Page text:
This does not always work, of course, because some tasks are so daunting that they may require a modification of this strategy but in general, these people claim that their work seems “easier to get done” and is more gratifying. NO MORE BEING OUTRAGEOUSLY BOSSED – BY THEMSELVES!

When I recently tried this method, it worked so well that I have adopted it permanently as a way of reminding myself of things that need to get done. It can be fun trying to figure out how to create self-talk about a necessary task that will make me think about it an “anticipatory” way. I like solving puzzles and this presents a new one to solve each time!

It’s working so well, in fact, that I unhesitatingly recommend that you try it. Here are the steps to follow.

Changing Your Self-Talk Instructions


First, listen closely to your present self-talk. This is something many people seldom do for good reason. Self-talk is often muffled and unclear, it is seemingly half “said,” and half “thought,” and is frequently too low in volume to be heard. It may take a bit of practice to determine what your self-talk is saying about getting started on tasks, but with a little persistence you can do it and it will be well worth the effort.

When you feel ready to try this method out, I suggest you intentionally repeat in your mind the phrase you want to eliminate from your vocabulary when conversing with yourself (to the extent you can comfortably do this, of course). You can do so by intentionally saying to yourself, in a commanding tone, “Remember, I have to (do whatever the task is).” Use a firm tone of voice and see how saying this makes you feel and what counter-thoughts it may evoke.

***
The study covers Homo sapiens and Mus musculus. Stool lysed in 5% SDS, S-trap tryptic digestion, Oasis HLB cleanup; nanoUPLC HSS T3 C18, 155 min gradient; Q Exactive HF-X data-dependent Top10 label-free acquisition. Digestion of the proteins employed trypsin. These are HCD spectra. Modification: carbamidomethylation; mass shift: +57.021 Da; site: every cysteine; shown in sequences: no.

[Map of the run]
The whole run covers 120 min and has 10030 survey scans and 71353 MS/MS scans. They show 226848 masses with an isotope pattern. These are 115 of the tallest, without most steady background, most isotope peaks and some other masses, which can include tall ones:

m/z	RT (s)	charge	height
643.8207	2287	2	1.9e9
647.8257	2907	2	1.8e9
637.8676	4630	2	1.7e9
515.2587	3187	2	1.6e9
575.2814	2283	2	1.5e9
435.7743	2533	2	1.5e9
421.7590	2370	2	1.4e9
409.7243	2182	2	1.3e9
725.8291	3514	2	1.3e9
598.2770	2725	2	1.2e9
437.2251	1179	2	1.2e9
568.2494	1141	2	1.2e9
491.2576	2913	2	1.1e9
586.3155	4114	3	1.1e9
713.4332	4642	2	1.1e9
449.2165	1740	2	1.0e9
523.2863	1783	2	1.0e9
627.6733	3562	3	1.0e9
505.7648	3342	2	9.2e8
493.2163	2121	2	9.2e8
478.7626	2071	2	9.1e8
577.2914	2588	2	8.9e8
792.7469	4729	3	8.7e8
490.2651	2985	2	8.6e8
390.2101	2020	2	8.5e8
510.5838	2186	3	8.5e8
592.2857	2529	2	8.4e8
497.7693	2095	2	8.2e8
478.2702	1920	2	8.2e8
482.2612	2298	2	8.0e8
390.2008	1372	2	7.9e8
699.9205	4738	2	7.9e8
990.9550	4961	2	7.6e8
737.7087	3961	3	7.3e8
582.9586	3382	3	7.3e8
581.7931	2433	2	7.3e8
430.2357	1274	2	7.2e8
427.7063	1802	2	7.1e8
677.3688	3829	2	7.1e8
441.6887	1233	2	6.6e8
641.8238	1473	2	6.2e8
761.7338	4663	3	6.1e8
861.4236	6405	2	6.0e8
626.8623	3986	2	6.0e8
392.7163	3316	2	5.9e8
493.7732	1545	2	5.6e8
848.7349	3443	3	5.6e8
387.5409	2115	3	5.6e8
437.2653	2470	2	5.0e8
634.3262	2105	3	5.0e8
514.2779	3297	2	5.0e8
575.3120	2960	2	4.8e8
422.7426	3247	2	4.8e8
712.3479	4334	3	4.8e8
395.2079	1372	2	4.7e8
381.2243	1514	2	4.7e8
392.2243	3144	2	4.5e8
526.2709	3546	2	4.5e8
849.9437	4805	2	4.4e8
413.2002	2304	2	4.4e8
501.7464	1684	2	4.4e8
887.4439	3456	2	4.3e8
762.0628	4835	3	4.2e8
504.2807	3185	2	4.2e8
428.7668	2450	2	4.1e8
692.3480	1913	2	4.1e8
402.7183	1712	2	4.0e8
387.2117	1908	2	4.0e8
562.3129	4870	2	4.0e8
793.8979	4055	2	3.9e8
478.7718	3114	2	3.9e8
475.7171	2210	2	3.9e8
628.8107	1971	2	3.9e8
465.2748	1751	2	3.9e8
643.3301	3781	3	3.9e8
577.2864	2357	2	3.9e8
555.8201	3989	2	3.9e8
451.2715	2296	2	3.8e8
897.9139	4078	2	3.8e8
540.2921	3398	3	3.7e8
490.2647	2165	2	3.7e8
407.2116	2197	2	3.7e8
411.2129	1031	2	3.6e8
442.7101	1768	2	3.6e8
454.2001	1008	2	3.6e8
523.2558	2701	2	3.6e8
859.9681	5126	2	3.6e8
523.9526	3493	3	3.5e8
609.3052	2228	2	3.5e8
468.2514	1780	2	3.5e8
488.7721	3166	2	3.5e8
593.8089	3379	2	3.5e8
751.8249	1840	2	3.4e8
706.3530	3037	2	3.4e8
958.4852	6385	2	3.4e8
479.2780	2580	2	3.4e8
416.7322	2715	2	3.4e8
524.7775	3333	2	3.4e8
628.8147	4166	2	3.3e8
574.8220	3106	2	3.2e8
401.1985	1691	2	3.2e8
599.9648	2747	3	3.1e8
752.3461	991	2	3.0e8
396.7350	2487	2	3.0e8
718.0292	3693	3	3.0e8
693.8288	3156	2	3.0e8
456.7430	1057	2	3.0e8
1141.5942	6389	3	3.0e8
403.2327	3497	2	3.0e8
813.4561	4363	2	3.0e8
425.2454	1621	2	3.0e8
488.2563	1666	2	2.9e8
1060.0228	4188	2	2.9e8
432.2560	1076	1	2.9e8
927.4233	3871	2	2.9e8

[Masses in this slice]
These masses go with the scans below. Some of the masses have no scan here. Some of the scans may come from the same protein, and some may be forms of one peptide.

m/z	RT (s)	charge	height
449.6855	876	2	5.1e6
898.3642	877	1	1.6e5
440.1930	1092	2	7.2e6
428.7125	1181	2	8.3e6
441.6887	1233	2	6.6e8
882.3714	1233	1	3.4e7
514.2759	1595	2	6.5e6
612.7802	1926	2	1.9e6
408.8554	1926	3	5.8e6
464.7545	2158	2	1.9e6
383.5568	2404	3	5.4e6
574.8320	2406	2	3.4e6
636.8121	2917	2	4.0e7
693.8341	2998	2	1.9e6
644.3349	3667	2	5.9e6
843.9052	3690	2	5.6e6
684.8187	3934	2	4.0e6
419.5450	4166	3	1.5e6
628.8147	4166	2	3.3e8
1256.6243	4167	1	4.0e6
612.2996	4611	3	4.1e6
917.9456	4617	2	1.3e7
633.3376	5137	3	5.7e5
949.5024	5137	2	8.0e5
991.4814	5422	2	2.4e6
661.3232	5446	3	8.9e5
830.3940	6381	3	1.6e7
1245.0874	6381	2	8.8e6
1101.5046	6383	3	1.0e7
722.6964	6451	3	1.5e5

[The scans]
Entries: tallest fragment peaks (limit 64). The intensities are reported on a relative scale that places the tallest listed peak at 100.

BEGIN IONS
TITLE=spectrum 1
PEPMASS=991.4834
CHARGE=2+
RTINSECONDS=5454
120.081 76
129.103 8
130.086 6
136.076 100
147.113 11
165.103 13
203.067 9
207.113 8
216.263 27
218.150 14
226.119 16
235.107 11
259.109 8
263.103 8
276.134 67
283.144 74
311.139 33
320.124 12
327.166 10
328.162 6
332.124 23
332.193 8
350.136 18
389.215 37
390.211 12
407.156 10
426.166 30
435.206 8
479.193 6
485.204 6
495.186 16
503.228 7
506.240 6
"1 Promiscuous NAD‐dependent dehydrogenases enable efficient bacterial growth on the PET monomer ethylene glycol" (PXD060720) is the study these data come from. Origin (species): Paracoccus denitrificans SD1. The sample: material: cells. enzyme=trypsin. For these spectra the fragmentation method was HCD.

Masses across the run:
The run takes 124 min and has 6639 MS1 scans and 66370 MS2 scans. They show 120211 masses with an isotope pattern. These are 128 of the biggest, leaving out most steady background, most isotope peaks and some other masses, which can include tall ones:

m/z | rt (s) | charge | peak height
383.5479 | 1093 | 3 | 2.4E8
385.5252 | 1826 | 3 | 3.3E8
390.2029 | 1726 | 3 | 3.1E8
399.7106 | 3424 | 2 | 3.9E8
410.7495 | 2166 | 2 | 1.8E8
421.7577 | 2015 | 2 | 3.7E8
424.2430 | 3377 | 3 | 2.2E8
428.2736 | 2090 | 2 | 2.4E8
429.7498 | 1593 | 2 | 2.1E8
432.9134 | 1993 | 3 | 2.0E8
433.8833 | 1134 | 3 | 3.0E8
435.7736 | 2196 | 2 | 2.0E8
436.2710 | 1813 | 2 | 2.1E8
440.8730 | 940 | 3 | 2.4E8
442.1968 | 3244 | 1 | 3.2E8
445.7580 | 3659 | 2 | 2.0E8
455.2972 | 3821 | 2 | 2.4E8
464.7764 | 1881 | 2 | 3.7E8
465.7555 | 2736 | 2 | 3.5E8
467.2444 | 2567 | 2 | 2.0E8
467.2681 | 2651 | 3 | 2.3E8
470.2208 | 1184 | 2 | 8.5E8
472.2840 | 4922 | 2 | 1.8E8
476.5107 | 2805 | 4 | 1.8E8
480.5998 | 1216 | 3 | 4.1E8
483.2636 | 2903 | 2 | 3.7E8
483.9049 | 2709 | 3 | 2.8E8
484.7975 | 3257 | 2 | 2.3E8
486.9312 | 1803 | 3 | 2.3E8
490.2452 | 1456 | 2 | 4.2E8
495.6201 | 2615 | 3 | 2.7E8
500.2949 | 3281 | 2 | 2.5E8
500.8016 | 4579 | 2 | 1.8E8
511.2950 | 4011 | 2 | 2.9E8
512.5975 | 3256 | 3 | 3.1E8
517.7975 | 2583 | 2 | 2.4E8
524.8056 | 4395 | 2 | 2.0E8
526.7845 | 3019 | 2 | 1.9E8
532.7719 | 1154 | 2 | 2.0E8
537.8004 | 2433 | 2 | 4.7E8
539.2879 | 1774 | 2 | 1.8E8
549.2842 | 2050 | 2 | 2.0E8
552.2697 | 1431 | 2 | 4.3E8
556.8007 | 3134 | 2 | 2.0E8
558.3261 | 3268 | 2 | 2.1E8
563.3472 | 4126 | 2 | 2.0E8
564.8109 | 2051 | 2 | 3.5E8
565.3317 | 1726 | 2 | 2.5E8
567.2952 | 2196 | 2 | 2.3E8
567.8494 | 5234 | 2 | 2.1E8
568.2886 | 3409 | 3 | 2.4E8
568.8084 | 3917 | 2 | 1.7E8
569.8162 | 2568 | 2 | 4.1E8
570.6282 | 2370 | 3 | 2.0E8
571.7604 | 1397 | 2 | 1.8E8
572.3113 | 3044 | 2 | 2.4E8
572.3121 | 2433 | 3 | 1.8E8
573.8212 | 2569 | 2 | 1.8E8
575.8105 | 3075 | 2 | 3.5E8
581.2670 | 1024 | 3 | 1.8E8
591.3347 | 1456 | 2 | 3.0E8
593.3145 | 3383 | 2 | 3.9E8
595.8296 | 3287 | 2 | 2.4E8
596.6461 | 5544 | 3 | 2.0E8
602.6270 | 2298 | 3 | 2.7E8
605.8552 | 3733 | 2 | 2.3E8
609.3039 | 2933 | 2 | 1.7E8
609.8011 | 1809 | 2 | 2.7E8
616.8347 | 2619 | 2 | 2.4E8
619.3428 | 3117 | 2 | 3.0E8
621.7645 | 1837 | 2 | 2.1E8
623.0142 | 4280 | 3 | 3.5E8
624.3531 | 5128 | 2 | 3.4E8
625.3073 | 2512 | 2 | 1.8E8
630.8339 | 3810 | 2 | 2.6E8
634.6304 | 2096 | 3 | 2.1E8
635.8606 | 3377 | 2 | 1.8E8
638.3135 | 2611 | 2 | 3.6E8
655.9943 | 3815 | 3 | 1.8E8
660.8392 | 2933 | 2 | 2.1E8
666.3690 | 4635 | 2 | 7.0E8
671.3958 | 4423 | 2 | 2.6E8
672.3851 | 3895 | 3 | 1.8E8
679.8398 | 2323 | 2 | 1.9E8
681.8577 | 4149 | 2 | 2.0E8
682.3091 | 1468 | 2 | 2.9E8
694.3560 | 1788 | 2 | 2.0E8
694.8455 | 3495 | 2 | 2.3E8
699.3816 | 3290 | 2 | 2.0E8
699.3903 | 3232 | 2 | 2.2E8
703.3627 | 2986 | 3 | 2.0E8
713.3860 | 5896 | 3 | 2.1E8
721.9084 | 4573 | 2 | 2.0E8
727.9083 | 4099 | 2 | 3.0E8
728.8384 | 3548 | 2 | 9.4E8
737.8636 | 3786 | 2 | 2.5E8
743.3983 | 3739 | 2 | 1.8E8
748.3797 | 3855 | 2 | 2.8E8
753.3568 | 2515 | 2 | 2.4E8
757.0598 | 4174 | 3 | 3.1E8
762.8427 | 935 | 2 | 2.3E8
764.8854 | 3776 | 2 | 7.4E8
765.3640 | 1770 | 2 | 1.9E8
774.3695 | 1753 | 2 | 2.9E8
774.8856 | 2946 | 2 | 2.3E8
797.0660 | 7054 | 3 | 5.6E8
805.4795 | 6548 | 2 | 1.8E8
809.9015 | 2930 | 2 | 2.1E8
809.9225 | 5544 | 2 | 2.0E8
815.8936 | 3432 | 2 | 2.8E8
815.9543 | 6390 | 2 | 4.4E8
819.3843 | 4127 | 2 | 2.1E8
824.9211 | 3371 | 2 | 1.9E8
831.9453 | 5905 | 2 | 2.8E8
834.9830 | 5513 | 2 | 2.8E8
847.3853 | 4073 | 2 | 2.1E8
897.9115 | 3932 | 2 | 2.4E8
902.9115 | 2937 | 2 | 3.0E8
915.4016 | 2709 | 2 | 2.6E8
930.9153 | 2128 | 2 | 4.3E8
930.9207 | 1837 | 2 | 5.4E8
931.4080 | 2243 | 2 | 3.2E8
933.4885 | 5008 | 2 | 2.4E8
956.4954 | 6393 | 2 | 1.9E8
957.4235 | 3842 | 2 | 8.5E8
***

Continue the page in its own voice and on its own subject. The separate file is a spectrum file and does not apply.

Then, intentionally, say to yourself, “Remember, I get to (do whatever the task is). And NOTICE the difference between these two ways of talking to yourself. If you do this regularly, all you have to do is watch what happens.

By re-framing necessary tasks as rewards, you might very well find yourself breaking a cycle of procrastination! On occasion, you may get only the “relief of having that annoying task out of the way” and while the latter may not work as easily for a truly obnoxious task, most of the time, it should work excellently.

If this strategy does work for you, then use it liberally. One thing is certain – you will have plenty of chances to practice this during any day and with any given task.

Share your feedback!

If you take to this method, as others have, I hope you will bookmark this page and return to reply to this post about how you’re doing with it. Please ask any questions about the method or share any additions to this approach that you may have devised.

With your feedback, I believe we can together devise new ways of combating a natural tendency to resist what might subjectively feel as being “bossed around and forced to do things” by your own self-talk!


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Do the following words sound familiar to you?



  • The tendency to put things off to a later time may be a practical decision in a given instance but it is a compulsion at those times when you know it’s not in your best interest to postpone – but you DO that nevertheless.
  • More than 35% of people find that they have little or no control over whether or not